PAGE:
Apparently, the UK had their own version of Alvin and the Chipmunks.

Creator's Wikipedia page.

Live version of the act here, not embeddable.

Posted By: Paul - Fri Jul 14, 2017 - Comments (4)
Category: Fey, Twee, Whimsical, Naive and Sadsack, Music, 1960s, Europe

Follies of the Madmen #320



Sexy Owl Lady is recruiting cigar smokers.

Original ad here.

Posted By: Paul - Wed Jul 12, 2017 - Comments (1)
Category: Animals, Business, Advertising, Products, Tobacco and Smoking, 1960s

Toys Are Made for Children



Sometimes the writer masters the metaphor, and sometimes the metaphor masters the writer.

"You keep me jumpin' in your hopscotch world."

Posted By: Paul - Sat Jul 08, 2017 - Comments (0)
Category: Fey, Twee, Whimsical, Naive and Sadsack, Ineptness, Crudity, Talentlessness, Kitsch, and Bad Art, Music, 1960s

Warhol Schrafft’s Commercial



In November 1968, the Manhattan restaurant chain Schrafft’s hired Andy Warhol to create a television commercial, hoping to make itself look more hip and relevant. Warhol created a one minute long commercial, promoting Schrafft’s new “Underground Sundae,” which Schrafft’s described as, "Yummy Schrafft's vanilla ice cream in two groovy heaps, with three ounces of mind-blowing chocolate sauce undulating within a mountain of pure whipped cream topped with a pulsating maraschino cherry served in a bowl as big as a boat."
Time magazine described the commercial as follows: "Onto the screen flashes a shiny red dot, which turns out to be a maraschino cherry, which turns out to sit atop a chocolate sundae, which turns out to be the focal point for a swirling phantasmagoria of color. All of which, it also turns out, is a 60-second videotape commercial for a venerable Manhattan-based restaurant chain. "The chocolate sundae," proclaims a credit line that rolls diagonally across the TV tube, was "photographed for Schrafft's by Andy Warhol.”
According to Harold H. Brayman: "The screen fills with a magenta blob, which a viewer suddenly realizes is the cherry atop a chocolate sundae. Shimmering first in puce, then fluttering in chartreuse, the colors of the background and the sundae evolve through many colors of the rainbow. Studio noises can be heard. The sundae vibrates to coughs on the soundtrack. 'Andy Warhol for a SCHRAFFT’S?' asks the off-screen voice of a lady. Answers an announcer: 'A little change is good for everybody.'"
And according to Playboy: "His recent widely discussed commercial for Schrafft’s restaurant chain was a long, voluptuous panning shot of a chocolate sundae, with 'all the mistakes TV can make left in,' the artist explained. 'It’s blurry, shady, out of focus.'" Warhol was quite pleased with the results. “‘It's fun,’ he says, ‘and really pretty, really great.’” Apparently, so was Schrafft’s, which claimed, “[W]e haven't got just a commercial. We've acquired a work of art."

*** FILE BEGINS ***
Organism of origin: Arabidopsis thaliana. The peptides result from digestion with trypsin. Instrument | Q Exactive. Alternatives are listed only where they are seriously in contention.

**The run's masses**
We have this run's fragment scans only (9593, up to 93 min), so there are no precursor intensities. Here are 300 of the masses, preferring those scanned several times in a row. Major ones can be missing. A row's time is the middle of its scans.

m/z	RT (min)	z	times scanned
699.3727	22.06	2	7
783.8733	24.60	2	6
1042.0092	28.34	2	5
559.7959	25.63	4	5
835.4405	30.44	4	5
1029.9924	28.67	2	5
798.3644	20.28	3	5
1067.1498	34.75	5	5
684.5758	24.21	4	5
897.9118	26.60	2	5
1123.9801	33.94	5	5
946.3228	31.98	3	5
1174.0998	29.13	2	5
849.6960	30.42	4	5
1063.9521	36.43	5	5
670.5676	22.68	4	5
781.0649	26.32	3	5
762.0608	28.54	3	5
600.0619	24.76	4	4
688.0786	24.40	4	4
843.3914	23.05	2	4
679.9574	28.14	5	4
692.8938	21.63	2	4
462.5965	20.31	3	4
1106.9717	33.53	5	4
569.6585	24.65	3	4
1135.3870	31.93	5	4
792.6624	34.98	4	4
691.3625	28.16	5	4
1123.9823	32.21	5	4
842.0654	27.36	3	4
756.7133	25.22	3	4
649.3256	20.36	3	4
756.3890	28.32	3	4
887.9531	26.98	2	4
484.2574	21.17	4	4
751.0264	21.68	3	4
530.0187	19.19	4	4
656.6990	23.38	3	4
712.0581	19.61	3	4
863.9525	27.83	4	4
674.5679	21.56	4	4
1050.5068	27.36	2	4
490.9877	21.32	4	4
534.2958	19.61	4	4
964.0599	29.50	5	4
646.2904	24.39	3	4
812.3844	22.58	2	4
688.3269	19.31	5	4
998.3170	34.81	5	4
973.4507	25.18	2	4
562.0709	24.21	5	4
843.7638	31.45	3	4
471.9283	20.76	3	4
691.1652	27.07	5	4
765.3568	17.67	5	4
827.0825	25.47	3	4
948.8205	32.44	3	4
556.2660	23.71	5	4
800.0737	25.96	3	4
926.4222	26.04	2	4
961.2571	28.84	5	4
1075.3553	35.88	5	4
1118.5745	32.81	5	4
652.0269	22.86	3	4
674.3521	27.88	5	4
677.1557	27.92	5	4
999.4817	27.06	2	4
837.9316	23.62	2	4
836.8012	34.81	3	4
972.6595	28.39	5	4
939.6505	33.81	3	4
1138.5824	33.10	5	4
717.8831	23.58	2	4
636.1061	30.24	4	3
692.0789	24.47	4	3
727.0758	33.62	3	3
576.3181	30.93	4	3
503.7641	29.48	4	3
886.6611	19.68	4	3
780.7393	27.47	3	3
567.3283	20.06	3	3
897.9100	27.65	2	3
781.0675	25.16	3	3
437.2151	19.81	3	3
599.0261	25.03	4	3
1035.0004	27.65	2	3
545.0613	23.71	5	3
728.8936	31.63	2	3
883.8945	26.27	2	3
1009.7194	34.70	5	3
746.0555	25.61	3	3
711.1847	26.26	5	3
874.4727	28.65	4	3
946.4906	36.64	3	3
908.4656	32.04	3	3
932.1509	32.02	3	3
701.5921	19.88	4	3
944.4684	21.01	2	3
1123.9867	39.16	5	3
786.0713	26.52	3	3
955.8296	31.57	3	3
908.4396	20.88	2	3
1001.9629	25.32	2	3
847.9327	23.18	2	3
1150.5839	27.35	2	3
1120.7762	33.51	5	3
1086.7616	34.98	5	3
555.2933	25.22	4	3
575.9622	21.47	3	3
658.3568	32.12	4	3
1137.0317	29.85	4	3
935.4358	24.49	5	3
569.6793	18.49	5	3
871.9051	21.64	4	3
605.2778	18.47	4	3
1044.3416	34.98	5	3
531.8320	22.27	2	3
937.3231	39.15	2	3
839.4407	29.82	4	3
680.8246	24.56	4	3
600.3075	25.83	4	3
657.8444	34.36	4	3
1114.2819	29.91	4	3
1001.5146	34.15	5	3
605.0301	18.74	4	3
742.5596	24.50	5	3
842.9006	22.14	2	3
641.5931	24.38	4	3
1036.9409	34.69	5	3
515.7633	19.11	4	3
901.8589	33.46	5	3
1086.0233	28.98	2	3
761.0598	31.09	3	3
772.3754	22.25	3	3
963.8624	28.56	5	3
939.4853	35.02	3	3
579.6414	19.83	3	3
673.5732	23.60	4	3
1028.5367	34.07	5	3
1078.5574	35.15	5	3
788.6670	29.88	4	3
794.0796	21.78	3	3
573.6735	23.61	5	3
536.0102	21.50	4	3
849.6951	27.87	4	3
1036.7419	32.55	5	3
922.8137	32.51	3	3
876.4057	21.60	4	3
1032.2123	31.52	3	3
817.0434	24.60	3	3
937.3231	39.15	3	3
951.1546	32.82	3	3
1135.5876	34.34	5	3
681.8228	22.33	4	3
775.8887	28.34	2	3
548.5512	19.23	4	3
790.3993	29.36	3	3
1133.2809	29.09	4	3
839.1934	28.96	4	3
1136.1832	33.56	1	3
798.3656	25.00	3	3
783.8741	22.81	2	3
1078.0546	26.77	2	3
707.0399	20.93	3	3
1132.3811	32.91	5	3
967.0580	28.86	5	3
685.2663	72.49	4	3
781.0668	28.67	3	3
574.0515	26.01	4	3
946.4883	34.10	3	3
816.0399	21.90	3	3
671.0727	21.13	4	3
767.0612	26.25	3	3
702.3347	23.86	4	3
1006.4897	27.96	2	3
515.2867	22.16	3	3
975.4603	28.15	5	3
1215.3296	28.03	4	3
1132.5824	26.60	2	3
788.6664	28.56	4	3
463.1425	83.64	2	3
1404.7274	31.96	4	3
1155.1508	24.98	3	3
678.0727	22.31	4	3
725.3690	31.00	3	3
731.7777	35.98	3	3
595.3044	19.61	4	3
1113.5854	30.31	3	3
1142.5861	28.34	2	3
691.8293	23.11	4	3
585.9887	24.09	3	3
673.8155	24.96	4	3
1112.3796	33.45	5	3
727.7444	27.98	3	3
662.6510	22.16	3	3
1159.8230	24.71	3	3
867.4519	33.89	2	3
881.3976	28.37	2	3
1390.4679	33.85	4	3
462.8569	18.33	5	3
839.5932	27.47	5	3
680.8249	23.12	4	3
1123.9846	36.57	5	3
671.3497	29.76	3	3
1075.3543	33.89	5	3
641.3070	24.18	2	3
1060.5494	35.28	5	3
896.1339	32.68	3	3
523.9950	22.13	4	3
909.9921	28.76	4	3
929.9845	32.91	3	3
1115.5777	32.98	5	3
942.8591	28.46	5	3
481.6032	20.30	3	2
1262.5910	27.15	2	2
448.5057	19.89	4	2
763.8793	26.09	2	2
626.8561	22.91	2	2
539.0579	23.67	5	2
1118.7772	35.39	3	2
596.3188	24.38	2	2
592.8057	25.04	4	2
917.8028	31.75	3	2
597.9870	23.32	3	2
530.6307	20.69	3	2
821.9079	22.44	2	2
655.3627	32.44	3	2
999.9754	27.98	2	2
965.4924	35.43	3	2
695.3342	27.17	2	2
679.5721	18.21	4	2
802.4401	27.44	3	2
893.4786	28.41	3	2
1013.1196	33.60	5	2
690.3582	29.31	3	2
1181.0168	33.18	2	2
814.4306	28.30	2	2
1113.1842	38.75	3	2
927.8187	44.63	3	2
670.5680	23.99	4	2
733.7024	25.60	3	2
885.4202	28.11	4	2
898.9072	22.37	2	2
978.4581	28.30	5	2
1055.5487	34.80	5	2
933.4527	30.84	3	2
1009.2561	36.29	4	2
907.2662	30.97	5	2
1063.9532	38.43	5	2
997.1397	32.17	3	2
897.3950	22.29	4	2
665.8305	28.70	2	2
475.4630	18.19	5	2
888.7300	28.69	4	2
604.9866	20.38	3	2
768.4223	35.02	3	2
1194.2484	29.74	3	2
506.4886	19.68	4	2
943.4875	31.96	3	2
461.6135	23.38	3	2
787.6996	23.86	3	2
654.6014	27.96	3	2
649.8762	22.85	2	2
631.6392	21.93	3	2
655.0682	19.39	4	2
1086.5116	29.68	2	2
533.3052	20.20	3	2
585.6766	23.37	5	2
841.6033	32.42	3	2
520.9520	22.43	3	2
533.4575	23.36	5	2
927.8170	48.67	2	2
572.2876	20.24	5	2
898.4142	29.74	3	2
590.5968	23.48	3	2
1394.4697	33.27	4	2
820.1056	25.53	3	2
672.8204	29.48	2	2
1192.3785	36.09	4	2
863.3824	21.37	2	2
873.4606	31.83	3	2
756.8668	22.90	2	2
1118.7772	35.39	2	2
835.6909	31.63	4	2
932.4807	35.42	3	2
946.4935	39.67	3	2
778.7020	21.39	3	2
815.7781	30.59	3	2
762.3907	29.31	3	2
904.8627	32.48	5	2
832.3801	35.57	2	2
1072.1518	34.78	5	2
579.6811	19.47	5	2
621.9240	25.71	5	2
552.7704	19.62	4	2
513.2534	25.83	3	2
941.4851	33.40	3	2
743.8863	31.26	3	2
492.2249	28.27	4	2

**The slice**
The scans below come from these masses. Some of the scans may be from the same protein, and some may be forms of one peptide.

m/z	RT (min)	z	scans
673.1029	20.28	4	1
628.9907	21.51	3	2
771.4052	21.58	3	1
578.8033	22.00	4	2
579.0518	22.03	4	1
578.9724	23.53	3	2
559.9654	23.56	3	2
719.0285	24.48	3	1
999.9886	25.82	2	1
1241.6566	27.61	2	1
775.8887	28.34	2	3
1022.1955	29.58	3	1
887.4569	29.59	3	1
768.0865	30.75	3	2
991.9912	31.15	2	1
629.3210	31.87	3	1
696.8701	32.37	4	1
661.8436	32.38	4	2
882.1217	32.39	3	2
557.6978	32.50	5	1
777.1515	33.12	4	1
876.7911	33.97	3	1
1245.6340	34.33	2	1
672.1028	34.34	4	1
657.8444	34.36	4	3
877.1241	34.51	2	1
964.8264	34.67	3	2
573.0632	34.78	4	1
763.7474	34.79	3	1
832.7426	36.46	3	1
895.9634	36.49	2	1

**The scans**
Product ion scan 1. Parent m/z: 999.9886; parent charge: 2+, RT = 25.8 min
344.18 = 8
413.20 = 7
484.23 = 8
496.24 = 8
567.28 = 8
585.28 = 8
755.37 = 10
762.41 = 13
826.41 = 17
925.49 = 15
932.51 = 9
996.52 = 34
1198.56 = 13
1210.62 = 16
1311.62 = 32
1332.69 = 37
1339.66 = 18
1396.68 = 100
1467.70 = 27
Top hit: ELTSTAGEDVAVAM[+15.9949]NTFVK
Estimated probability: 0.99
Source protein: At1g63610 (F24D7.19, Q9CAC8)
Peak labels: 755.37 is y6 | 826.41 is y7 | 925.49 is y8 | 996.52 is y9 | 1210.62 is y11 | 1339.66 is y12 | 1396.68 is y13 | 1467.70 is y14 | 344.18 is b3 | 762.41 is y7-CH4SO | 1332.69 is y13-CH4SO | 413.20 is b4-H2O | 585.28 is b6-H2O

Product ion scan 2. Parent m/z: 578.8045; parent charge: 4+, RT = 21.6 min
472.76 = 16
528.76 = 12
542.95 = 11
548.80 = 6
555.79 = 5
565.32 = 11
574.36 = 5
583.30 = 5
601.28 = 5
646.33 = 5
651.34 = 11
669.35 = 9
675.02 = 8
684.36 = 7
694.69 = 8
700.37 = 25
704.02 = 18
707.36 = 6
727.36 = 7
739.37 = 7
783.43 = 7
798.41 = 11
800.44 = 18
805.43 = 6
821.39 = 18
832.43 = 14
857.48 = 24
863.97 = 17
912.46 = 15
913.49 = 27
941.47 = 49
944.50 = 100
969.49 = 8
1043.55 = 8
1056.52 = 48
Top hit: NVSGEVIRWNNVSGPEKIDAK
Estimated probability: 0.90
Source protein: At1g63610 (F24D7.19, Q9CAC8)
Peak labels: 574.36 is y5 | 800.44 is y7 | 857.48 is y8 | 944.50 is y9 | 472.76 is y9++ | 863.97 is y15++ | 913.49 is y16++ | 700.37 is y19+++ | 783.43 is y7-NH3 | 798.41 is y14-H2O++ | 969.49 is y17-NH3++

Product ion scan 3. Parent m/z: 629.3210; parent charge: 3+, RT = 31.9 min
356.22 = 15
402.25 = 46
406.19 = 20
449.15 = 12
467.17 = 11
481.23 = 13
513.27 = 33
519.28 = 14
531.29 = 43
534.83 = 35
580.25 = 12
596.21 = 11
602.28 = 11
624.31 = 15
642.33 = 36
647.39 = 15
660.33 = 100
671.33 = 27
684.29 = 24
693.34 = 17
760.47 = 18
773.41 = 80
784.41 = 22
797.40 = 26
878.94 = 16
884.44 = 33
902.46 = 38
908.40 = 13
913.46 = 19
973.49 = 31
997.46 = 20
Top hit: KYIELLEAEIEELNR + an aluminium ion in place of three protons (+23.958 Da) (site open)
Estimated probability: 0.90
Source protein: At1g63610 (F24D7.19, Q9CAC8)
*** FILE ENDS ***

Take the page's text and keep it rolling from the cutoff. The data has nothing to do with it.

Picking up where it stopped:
Unfortunately, Schrafft’s failed to preserve the commercial, and no known copies exist. Accordingly, on Thanksgiving day 2014, Katrina Dixon & Brian L. Frye recreated Warhol's commercial, to the best of their ability. For the record, the hot fudge is homemade & based on Schrafft's own recipe.

Posted By: Paul - Thu Jun 29, 2017 - Comments (3)
Category: Food, Advertising, Avant Garde, Bohemians, Beatniks, Hippies and Slackers, 1960s

Battleship - the gender role edition

Milton Bradley debuted the board game Battleship in 1967, and the illustration on the box of that first edition has become somewhat notorious because it shows a father and son playing the game while the mother and daughter in the background do the dishes.

That choice of scene wasn't any kind of accident. The game was deliberately marketed as a "father and son game." The phrase was constantly repeated in early advertisements for the game. The whole idea of "father and son games" has now, of course, disappeared from board games.



The Akron Beacon Journal - Nov 30, 1969

Posted By: Alex - Sun Jun 25, 2017 - Comments (5)
Category: Games, Gender, 1960s

The Stoneman Family







The combination of Donna Stoneman pogo-ing while playing the mandolin, and Ronnie Stoneman's generally dour expression while plucking the banjo, makes for a bizarro mix.

Wikipedia page.

Posted By: Paul - Sat Jun 24, 2017 - Comments (1)
Category: Family, Music, 1960s, Dance